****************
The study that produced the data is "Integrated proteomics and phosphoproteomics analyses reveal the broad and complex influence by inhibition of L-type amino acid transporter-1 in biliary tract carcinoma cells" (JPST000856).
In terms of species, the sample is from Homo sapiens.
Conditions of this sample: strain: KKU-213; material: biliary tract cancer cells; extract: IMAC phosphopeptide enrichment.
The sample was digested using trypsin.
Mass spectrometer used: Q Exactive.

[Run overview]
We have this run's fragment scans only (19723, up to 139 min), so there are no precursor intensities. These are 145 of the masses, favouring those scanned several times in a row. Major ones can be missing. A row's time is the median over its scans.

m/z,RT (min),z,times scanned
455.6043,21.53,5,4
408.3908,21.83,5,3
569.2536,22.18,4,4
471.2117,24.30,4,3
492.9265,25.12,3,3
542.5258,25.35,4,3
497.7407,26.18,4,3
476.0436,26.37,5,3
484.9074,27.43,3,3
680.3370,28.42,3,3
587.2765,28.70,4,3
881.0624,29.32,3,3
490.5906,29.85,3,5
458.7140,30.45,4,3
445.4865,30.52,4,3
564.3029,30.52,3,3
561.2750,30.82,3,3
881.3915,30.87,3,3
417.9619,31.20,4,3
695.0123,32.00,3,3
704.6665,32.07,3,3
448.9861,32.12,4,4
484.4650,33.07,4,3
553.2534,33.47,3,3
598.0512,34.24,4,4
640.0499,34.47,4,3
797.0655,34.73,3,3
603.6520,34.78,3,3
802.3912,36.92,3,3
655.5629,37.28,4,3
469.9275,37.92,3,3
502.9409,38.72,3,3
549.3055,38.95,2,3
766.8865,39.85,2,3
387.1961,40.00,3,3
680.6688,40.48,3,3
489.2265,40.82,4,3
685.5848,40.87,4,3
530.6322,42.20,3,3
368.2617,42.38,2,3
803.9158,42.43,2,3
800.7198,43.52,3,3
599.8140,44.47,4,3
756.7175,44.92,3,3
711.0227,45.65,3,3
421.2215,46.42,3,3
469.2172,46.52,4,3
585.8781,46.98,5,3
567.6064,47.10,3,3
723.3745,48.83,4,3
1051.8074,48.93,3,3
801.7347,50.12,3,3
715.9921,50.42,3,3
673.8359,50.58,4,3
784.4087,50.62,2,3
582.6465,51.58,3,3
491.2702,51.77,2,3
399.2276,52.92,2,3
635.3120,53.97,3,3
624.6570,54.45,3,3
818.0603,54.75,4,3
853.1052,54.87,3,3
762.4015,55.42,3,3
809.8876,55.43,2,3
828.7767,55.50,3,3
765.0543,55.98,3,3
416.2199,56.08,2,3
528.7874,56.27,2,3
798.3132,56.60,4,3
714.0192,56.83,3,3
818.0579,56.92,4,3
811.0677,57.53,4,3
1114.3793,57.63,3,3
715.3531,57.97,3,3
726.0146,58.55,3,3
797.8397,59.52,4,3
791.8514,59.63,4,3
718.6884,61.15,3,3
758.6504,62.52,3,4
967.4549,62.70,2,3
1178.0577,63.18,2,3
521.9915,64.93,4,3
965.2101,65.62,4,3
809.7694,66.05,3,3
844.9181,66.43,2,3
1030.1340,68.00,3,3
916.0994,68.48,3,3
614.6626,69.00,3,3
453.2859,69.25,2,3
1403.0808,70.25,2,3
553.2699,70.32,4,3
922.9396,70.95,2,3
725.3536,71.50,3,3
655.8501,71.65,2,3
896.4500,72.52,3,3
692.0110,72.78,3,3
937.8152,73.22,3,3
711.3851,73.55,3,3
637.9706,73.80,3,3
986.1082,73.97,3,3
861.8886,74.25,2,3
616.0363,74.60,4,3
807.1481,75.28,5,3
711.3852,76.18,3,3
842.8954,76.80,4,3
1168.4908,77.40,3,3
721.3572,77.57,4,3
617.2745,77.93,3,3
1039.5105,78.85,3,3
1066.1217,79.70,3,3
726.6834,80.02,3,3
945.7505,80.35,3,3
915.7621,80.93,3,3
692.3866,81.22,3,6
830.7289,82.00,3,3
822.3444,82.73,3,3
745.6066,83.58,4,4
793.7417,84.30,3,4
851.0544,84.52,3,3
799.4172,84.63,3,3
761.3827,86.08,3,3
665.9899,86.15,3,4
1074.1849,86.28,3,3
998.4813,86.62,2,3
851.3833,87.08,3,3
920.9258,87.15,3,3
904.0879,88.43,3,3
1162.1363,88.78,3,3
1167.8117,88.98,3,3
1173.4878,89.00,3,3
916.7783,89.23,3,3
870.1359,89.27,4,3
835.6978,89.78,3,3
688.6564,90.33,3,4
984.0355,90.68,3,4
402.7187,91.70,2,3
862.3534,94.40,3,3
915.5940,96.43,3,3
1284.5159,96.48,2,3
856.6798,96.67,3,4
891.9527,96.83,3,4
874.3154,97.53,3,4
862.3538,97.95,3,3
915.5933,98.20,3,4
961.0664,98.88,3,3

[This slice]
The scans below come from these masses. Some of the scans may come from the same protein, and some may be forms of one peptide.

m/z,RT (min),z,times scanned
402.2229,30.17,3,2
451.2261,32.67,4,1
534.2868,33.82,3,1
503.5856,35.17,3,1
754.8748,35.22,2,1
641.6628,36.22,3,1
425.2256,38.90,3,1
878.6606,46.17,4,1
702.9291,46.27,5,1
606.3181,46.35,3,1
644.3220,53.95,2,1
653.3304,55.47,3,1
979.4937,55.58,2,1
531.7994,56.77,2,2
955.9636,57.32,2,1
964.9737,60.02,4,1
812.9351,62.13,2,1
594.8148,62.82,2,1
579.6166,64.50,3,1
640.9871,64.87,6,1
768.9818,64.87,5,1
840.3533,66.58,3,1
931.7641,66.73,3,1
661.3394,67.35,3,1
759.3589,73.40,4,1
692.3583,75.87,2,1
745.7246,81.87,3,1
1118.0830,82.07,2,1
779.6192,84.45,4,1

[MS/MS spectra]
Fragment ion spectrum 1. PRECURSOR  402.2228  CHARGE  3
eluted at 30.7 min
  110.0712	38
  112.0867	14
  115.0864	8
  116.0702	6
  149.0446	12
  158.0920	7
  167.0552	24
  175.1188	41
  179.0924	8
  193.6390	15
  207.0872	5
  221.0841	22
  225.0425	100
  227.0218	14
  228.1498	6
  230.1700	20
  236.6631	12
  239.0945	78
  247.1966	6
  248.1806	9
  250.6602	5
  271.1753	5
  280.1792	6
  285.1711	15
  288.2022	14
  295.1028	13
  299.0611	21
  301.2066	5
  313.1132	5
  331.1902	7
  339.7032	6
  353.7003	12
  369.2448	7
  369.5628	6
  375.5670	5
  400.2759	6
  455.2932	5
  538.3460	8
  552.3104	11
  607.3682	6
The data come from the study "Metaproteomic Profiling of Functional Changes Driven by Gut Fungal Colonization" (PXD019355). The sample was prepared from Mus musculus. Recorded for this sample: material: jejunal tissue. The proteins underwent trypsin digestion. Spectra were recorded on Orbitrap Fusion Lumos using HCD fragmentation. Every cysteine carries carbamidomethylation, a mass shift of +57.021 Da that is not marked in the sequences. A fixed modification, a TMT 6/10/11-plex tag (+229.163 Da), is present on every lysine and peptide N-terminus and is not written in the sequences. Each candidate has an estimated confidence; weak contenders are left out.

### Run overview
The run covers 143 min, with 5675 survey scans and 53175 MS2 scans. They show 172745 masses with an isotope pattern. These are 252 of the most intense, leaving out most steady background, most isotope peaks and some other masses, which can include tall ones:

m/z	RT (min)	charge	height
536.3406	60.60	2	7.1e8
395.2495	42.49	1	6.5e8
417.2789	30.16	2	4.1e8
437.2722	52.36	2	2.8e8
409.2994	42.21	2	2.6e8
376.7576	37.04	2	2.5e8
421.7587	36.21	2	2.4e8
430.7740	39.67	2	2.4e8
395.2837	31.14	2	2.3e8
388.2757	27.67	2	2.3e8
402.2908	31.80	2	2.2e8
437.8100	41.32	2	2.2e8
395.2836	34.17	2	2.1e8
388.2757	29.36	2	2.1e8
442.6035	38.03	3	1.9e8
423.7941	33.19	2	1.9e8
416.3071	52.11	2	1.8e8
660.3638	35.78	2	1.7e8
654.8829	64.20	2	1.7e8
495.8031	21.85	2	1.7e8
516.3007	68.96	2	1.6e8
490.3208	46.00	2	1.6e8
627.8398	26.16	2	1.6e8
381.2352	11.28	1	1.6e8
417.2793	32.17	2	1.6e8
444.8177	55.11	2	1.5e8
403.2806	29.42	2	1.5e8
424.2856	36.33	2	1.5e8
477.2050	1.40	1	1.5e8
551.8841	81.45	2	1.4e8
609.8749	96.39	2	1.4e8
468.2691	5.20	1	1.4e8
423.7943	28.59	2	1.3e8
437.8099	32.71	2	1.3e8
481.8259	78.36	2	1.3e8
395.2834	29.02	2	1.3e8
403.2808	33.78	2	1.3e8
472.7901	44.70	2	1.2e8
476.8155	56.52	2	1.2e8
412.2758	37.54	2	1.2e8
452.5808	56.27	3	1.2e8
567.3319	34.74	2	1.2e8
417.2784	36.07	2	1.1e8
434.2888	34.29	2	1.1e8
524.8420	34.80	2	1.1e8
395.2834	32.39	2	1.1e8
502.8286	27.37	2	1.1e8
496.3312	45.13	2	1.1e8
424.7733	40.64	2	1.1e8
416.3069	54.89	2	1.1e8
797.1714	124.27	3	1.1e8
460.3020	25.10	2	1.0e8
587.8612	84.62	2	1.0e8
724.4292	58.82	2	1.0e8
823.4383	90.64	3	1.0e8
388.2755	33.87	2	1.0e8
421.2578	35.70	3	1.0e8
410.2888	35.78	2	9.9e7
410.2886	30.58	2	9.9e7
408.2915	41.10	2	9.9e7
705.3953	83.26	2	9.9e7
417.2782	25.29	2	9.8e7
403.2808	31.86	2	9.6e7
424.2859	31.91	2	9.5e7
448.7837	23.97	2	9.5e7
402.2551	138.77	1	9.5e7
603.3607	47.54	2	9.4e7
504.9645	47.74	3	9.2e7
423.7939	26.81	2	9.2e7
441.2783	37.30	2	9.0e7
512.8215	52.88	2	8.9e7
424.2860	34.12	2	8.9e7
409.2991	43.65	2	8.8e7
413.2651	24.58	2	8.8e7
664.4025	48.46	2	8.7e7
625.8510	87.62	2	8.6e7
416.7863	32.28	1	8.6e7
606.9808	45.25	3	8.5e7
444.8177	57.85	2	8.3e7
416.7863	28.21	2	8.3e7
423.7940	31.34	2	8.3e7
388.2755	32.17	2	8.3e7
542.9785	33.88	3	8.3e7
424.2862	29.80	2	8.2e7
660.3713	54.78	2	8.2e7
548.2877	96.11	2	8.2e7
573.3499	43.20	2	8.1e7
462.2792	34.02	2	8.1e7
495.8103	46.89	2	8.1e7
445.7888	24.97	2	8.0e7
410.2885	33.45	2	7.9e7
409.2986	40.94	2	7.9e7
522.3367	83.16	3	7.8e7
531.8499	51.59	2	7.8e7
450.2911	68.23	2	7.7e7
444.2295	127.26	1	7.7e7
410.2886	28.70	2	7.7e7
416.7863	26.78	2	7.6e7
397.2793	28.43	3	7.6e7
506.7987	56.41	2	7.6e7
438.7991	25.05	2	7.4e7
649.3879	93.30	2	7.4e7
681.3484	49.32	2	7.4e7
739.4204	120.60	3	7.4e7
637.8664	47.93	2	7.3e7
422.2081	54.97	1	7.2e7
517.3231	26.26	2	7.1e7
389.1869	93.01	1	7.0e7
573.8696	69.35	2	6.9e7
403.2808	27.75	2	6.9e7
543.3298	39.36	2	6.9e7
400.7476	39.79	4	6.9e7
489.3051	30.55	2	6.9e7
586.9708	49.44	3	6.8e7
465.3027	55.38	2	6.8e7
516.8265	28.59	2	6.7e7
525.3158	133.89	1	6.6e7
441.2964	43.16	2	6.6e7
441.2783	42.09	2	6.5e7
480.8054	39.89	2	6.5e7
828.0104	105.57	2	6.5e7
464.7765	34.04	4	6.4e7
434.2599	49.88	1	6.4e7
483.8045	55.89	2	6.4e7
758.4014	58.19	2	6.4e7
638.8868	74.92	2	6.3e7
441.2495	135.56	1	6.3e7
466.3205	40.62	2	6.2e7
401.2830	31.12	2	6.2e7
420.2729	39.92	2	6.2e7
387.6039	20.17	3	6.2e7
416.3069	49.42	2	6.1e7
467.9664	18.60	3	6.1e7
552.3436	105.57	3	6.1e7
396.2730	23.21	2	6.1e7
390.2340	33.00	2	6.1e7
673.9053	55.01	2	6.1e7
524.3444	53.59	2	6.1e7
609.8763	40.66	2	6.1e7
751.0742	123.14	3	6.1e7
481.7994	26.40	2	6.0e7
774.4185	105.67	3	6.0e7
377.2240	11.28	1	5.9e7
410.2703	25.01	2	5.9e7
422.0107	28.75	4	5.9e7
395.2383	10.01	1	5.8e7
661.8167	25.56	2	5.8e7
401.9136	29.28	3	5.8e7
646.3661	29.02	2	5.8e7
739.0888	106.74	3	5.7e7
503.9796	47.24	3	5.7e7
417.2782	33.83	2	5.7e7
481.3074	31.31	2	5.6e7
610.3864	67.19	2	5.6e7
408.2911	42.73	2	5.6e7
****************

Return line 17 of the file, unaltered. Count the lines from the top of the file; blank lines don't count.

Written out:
484.9074,27.43,3,3